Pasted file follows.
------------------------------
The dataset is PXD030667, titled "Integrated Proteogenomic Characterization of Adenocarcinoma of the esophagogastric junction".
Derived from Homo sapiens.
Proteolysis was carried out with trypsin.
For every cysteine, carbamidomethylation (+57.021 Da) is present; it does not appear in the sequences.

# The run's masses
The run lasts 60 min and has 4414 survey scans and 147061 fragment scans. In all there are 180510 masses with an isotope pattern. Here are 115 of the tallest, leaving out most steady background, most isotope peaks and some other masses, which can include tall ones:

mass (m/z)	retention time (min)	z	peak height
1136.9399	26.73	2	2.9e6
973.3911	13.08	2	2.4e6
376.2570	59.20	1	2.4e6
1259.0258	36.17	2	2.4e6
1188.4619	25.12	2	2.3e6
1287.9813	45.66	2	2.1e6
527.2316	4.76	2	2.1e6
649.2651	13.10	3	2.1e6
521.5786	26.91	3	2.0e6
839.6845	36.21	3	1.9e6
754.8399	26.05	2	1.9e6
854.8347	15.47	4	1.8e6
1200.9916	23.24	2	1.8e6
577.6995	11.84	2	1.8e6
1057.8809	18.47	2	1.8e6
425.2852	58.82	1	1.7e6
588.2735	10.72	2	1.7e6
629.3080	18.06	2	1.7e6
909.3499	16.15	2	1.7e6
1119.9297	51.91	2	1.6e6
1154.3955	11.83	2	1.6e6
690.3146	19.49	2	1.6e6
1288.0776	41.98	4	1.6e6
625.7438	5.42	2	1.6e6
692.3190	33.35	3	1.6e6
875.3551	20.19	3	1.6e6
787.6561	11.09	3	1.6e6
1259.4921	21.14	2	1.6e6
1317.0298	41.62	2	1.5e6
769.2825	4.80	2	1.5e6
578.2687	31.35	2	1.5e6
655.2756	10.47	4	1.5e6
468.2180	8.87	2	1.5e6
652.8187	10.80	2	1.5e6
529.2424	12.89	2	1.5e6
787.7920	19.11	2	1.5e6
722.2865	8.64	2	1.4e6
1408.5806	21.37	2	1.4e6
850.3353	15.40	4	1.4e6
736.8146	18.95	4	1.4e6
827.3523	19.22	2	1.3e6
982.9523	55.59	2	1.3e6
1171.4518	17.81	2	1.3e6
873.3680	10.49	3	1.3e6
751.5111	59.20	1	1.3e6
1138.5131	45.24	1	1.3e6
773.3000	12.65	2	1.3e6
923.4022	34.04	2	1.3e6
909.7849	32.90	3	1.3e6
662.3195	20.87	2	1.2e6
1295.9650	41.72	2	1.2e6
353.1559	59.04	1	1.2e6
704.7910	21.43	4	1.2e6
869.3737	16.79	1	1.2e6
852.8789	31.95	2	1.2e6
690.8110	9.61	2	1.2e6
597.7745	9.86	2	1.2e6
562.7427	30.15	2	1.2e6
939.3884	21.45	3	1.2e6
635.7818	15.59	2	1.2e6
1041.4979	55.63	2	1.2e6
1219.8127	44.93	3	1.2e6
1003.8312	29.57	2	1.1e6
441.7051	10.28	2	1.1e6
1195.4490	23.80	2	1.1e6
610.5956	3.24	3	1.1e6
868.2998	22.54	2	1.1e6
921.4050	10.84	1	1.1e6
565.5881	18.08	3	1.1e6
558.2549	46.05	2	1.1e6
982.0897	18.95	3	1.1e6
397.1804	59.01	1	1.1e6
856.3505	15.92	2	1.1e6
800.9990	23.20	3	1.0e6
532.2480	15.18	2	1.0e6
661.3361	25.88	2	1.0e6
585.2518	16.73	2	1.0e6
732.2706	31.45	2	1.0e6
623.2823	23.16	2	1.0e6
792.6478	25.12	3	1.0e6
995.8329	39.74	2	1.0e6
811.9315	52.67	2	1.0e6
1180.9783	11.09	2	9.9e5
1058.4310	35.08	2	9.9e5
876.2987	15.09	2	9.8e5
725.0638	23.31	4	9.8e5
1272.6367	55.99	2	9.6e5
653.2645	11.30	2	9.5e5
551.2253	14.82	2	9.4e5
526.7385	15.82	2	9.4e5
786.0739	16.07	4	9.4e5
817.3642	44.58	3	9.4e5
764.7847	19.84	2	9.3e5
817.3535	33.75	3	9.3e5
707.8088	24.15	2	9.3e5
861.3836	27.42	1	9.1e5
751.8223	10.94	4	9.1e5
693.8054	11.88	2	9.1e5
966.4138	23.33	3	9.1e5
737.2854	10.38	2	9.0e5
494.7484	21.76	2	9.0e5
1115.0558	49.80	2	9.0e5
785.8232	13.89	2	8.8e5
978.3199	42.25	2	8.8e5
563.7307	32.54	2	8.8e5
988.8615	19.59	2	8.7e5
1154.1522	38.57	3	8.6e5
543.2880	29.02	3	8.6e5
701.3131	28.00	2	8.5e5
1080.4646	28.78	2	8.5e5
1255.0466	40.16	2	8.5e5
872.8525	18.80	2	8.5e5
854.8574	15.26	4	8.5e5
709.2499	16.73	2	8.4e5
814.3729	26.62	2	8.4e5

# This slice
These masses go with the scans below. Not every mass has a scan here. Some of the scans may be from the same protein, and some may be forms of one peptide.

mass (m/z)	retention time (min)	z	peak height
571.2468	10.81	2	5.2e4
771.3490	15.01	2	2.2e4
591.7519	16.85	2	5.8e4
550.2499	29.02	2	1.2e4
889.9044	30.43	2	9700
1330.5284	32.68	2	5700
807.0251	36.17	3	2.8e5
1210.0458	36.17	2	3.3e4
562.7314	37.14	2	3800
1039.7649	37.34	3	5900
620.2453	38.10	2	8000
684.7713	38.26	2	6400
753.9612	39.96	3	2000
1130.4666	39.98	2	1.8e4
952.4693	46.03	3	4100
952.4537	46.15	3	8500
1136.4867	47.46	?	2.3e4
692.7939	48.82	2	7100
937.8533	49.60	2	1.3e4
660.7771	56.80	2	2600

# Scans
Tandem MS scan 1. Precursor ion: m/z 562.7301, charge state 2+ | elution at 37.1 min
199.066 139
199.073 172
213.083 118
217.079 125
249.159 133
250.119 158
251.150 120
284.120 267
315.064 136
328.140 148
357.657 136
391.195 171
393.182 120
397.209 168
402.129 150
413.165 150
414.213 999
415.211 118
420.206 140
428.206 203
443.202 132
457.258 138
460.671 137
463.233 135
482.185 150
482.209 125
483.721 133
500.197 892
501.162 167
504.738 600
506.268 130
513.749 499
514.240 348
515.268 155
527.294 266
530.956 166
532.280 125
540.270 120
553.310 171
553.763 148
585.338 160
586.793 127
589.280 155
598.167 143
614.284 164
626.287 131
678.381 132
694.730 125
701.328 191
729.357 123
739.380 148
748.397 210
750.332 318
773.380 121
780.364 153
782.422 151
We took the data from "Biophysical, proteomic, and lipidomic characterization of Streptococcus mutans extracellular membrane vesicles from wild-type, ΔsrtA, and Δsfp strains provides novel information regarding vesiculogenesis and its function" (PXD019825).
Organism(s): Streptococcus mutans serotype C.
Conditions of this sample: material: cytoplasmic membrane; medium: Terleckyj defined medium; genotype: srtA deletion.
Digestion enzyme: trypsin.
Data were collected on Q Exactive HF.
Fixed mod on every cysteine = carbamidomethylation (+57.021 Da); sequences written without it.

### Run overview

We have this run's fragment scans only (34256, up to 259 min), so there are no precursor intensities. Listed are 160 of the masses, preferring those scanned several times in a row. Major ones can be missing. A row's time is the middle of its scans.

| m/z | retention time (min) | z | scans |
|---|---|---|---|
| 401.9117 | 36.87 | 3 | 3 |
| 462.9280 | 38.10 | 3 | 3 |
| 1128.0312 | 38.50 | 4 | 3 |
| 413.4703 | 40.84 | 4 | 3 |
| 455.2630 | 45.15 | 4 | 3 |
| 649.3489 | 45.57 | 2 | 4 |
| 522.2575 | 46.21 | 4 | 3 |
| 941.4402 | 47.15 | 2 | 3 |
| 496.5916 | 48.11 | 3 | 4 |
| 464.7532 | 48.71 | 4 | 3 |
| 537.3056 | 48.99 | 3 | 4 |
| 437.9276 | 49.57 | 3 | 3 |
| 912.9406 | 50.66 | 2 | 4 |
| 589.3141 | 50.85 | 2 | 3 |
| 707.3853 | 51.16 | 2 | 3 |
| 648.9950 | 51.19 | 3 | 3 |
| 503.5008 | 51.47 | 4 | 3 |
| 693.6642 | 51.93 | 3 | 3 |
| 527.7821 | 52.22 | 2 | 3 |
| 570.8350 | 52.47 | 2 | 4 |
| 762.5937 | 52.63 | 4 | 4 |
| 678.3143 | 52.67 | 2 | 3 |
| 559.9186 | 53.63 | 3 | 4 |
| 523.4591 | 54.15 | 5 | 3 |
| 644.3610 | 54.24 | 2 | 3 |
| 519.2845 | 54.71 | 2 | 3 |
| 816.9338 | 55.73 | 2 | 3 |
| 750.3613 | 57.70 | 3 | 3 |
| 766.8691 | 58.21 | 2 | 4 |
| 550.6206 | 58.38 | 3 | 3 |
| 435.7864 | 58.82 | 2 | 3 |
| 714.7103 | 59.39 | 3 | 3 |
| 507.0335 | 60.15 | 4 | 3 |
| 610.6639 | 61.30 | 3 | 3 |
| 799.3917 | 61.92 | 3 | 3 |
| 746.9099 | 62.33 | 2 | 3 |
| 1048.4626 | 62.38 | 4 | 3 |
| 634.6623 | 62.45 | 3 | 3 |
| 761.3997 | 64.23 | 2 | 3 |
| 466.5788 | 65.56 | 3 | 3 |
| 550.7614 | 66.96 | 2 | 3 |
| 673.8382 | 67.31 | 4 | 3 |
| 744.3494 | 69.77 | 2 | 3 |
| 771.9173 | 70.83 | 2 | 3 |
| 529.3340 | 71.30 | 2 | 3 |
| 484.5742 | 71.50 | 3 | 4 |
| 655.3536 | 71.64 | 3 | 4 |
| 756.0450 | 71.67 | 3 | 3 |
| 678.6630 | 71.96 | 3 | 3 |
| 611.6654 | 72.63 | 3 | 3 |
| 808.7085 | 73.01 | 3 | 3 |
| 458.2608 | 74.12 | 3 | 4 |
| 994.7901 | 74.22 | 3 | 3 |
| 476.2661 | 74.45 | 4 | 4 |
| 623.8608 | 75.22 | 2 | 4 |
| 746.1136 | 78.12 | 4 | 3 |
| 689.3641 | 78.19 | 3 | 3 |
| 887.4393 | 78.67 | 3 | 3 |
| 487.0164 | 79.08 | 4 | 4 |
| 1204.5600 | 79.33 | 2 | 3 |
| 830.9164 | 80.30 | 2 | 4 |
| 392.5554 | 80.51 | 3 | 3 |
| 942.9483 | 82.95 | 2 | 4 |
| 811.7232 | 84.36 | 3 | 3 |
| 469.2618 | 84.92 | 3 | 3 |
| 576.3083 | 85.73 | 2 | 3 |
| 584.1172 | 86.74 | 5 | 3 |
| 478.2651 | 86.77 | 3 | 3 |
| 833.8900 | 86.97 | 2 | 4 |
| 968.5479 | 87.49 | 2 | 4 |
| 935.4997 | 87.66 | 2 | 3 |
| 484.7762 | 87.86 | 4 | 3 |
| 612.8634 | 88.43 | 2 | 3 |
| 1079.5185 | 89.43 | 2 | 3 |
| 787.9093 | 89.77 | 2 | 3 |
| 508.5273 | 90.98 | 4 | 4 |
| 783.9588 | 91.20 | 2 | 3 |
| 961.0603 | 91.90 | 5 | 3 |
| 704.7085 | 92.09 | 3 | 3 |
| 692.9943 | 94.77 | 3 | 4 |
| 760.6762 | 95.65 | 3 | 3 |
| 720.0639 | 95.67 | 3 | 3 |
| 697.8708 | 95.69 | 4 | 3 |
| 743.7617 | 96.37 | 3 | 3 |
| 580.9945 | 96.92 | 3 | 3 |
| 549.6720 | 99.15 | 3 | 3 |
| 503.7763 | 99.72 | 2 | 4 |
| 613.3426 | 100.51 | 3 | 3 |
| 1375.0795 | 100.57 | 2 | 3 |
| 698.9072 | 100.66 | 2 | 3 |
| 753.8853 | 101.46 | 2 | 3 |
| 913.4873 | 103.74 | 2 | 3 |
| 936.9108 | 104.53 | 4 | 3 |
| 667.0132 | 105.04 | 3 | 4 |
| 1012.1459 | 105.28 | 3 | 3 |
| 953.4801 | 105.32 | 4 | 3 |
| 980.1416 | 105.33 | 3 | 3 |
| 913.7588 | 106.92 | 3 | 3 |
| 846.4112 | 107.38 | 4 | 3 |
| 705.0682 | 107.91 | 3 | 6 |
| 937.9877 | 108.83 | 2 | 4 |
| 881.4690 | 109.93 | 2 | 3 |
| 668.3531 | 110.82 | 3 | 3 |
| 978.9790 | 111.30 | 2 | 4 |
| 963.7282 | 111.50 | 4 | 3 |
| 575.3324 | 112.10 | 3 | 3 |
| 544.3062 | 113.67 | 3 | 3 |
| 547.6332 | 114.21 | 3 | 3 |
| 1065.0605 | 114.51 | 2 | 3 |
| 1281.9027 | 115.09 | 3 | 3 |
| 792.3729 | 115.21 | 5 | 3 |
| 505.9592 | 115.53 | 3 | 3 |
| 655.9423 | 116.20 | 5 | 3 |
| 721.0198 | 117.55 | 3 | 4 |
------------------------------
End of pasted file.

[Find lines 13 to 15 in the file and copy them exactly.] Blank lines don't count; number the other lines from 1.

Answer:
1287.9813	45.66	2	2.1e6
527.2316	4.76	2	2.1e6
649.2651	13.10	3	2.1e6